Here we are, with an unelected and unaccountable ‘oversight board’ of academics, journalists, lawyers, and activists determining whether a former United States president who recently received 74 million votes from the American public may participate in the modern-day public square… This type of censorship regime is what I would have expected from the Chinese Communist Party, not Silicon Valley.
Because Facebook is a private company, the law currently gives it complete authority to moderate its own forum (with the exception of not allowing it to permit otherwise unlawful speech, like statements “directed at inciting or producing imminent lawless action”).
However, University of Chicago Professor Genevieve Lakier points out that this framework may be antiquated because platforms like Facebook and Twitter undoubtedly form part of the 21st century public square. As a result, giving them complete moderation privileges is perhaps akin to government censorship, without the accountability.
Under current law, social media companies have little reason to take their moderation responsibilities more seriously. Courts have interpreted Section 230 of the Communications Decency Act to designate them as “distributors” with a “broad shield” from liability, largely preventing private actors who are harmed from suing social media companies for damages.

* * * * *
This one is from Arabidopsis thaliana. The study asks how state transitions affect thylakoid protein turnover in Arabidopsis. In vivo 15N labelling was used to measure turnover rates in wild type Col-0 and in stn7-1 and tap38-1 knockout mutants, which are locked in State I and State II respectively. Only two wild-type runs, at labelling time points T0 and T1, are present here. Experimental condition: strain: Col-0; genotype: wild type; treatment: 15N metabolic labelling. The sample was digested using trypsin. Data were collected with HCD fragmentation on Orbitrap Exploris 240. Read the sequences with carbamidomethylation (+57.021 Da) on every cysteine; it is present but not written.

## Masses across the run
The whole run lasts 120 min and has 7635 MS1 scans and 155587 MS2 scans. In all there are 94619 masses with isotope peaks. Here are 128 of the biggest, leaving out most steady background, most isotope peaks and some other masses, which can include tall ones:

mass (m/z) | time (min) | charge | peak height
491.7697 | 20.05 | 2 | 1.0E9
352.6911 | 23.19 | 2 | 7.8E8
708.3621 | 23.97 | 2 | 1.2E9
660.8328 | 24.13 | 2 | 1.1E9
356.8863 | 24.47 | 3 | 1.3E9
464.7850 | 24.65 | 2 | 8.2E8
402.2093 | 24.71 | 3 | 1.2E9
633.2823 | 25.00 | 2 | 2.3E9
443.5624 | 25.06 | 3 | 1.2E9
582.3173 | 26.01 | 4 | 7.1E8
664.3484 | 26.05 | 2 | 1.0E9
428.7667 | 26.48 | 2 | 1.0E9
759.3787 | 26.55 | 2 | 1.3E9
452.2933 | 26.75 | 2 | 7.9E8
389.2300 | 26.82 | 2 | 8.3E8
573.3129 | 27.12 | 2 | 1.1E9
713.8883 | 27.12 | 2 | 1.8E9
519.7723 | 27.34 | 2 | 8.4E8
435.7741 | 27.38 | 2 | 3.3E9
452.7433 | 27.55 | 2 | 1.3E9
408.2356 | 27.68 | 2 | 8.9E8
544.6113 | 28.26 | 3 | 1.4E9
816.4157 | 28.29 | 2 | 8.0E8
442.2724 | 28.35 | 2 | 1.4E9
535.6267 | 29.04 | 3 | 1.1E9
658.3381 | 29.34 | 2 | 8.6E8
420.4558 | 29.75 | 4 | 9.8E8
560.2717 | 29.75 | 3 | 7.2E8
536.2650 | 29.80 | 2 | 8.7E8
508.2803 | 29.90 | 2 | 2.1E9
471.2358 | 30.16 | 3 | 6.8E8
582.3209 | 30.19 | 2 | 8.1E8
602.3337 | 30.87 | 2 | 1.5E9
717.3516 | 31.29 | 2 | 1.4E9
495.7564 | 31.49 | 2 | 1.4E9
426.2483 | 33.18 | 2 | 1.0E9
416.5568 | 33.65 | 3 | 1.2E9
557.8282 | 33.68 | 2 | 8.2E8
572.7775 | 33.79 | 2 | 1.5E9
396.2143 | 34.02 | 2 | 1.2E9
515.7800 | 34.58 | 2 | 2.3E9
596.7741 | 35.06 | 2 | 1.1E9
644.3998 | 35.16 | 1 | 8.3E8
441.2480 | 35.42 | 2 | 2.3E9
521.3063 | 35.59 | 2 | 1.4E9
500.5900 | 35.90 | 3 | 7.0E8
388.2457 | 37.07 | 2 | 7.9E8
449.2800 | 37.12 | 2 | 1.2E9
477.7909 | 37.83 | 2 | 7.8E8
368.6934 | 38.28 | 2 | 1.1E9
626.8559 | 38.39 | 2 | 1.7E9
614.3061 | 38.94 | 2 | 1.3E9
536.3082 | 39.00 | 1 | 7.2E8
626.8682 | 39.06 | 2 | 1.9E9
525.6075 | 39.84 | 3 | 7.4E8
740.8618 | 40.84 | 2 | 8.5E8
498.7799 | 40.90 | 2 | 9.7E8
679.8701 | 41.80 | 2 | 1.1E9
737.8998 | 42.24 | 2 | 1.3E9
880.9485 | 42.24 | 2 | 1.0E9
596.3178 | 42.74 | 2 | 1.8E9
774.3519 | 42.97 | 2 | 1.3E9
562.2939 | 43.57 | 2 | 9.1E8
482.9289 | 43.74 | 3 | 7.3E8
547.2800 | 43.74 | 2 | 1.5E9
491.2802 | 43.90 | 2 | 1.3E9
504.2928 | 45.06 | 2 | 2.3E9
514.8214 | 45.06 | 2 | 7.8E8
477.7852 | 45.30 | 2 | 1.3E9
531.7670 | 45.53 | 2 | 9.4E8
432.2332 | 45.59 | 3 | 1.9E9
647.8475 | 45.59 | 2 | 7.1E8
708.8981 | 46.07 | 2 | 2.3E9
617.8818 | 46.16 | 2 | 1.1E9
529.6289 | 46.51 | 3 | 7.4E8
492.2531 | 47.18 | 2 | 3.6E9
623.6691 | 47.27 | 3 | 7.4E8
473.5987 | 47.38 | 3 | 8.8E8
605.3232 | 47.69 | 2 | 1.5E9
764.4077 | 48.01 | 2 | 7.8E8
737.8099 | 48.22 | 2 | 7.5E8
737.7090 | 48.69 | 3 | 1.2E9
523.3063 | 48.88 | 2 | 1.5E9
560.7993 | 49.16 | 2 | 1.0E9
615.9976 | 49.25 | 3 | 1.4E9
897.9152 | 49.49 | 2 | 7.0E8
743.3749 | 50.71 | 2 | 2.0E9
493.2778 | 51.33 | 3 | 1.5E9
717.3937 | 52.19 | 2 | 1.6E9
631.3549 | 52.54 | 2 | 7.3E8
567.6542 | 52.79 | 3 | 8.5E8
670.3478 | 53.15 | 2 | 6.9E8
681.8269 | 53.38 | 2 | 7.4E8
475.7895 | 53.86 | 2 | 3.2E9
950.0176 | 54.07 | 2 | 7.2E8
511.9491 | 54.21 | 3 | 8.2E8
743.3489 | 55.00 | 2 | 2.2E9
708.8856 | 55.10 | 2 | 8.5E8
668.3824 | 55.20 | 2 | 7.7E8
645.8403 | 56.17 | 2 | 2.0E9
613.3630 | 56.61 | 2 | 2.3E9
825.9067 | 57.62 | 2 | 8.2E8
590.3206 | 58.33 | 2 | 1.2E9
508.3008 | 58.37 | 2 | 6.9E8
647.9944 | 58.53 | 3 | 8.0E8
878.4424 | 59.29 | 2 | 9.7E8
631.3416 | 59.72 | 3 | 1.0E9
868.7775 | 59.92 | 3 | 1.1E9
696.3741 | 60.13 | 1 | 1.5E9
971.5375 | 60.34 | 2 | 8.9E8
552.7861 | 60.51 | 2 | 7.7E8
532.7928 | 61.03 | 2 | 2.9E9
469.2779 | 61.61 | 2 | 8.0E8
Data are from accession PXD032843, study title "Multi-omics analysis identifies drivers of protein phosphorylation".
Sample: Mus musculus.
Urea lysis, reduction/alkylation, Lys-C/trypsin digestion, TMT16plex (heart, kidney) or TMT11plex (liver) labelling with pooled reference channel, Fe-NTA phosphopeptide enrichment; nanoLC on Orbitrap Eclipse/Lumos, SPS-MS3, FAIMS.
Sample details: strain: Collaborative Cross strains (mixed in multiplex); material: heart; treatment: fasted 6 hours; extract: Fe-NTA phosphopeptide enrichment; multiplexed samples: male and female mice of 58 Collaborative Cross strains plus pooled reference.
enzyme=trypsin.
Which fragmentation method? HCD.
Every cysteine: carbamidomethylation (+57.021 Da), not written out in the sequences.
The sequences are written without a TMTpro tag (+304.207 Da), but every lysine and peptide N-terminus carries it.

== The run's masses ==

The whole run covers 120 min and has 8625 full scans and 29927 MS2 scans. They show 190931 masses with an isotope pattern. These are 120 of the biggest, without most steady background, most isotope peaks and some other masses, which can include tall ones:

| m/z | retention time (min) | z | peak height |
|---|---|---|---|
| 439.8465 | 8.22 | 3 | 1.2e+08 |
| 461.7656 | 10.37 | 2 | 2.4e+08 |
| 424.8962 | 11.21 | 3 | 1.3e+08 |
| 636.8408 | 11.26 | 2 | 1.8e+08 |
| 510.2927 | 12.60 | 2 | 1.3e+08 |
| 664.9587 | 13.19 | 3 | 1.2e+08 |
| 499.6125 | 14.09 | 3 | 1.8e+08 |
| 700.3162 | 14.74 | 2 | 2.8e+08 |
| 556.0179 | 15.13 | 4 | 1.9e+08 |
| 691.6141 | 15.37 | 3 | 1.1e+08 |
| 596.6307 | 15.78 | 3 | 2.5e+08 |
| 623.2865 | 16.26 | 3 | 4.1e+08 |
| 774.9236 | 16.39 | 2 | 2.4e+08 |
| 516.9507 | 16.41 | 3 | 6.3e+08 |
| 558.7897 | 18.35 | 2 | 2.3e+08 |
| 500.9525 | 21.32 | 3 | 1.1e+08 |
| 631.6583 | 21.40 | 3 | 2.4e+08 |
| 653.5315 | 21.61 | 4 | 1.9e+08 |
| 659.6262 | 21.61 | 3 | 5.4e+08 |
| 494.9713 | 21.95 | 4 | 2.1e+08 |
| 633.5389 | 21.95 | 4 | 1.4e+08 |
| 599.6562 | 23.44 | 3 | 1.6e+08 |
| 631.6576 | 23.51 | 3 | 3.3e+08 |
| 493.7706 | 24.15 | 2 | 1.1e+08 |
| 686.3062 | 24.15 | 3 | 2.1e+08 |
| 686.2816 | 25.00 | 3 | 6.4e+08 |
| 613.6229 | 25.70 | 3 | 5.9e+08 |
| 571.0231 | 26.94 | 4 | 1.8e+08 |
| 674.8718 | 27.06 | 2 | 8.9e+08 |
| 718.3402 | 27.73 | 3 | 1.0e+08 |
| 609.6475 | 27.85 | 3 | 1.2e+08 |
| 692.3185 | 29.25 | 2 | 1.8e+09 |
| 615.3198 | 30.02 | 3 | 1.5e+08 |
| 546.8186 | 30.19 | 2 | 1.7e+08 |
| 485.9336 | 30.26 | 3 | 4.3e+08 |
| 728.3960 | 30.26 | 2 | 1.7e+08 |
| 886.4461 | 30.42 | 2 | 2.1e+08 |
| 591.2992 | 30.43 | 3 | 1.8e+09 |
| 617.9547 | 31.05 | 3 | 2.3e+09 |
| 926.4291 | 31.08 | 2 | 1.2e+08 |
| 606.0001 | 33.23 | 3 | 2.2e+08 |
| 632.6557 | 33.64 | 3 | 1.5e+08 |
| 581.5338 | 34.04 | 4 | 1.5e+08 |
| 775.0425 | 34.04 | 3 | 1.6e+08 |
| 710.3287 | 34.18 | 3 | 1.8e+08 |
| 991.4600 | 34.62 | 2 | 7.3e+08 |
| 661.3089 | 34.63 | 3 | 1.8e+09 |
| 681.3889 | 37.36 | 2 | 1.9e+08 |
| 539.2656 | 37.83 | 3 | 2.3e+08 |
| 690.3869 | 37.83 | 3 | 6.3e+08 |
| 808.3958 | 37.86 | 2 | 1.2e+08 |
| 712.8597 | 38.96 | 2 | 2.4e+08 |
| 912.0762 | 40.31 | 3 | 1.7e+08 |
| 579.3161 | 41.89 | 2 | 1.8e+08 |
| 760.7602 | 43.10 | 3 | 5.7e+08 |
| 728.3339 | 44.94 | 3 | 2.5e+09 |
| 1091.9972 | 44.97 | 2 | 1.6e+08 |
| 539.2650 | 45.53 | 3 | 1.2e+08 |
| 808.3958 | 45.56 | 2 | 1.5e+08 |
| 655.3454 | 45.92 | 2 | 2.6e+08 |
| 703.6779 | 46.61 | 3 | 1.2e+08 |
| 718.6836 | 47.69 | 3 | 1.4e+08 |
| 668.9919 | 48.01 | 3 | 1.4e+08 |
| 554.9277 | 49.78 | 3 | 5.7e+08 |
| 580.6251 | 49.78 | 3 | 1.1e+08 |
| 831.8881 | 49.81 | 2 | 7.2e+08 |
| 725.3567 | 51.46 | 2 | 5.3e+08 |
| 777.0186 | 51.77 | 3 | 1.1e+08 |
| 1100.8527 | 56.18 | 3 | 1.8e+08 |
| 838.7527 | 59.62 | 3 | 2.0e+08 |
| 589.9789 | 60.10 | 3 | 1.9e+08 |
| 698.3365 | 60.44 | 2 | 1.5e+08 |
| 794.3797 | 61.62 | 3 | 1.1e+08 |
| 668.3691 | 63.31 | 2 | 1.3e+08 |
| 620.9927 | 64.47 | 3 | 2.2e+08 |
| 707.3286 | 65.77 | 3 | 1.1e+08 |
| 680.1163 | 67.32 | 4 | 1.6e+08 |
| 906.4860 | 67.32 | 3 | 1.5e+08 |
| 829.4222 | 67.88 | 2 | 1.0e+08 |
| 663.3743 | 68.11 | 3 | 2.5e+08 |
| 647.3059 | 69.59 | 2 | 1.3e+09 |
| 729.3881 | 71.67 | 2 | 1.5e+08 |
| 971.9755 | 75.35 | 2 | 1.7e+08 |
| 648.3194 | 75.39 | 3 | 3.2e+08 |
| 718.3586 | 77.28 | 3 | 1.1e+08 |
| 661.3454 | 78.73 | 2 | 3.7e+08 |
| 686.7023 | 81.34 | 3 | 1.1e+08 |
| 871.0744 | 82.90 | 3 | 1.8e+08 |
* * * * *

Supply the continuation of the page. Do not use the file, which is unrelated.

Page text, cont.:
Companies have abused their moderation privileges to protect their bottom-lines, selling the truth to appease authoritarians all around the world. Twitter is willingly censoring criticism over India’s handling of the pandemic to placate Modi, the UN found Facebook played a “determining role” in the Rohingya genocide by failing to take down posts advocating for ethnic cleansing, and YouTube is silencing Russian dissident Alexei Navalny’s videos to appease Putin. Even when social media companies do try to take action, they tend to make ad-hoc decisions in response to spontaneous outbursts of public pressure. They have not been able to develop any consistent policy. This has led to some laughably inconsistent results: Twitter may have deplatformed Trump, but it still allows ruthless dictators like Iran’s Ali Khamenei or Russian autocrat Vladimir Putin to spew hate-filled disinformation.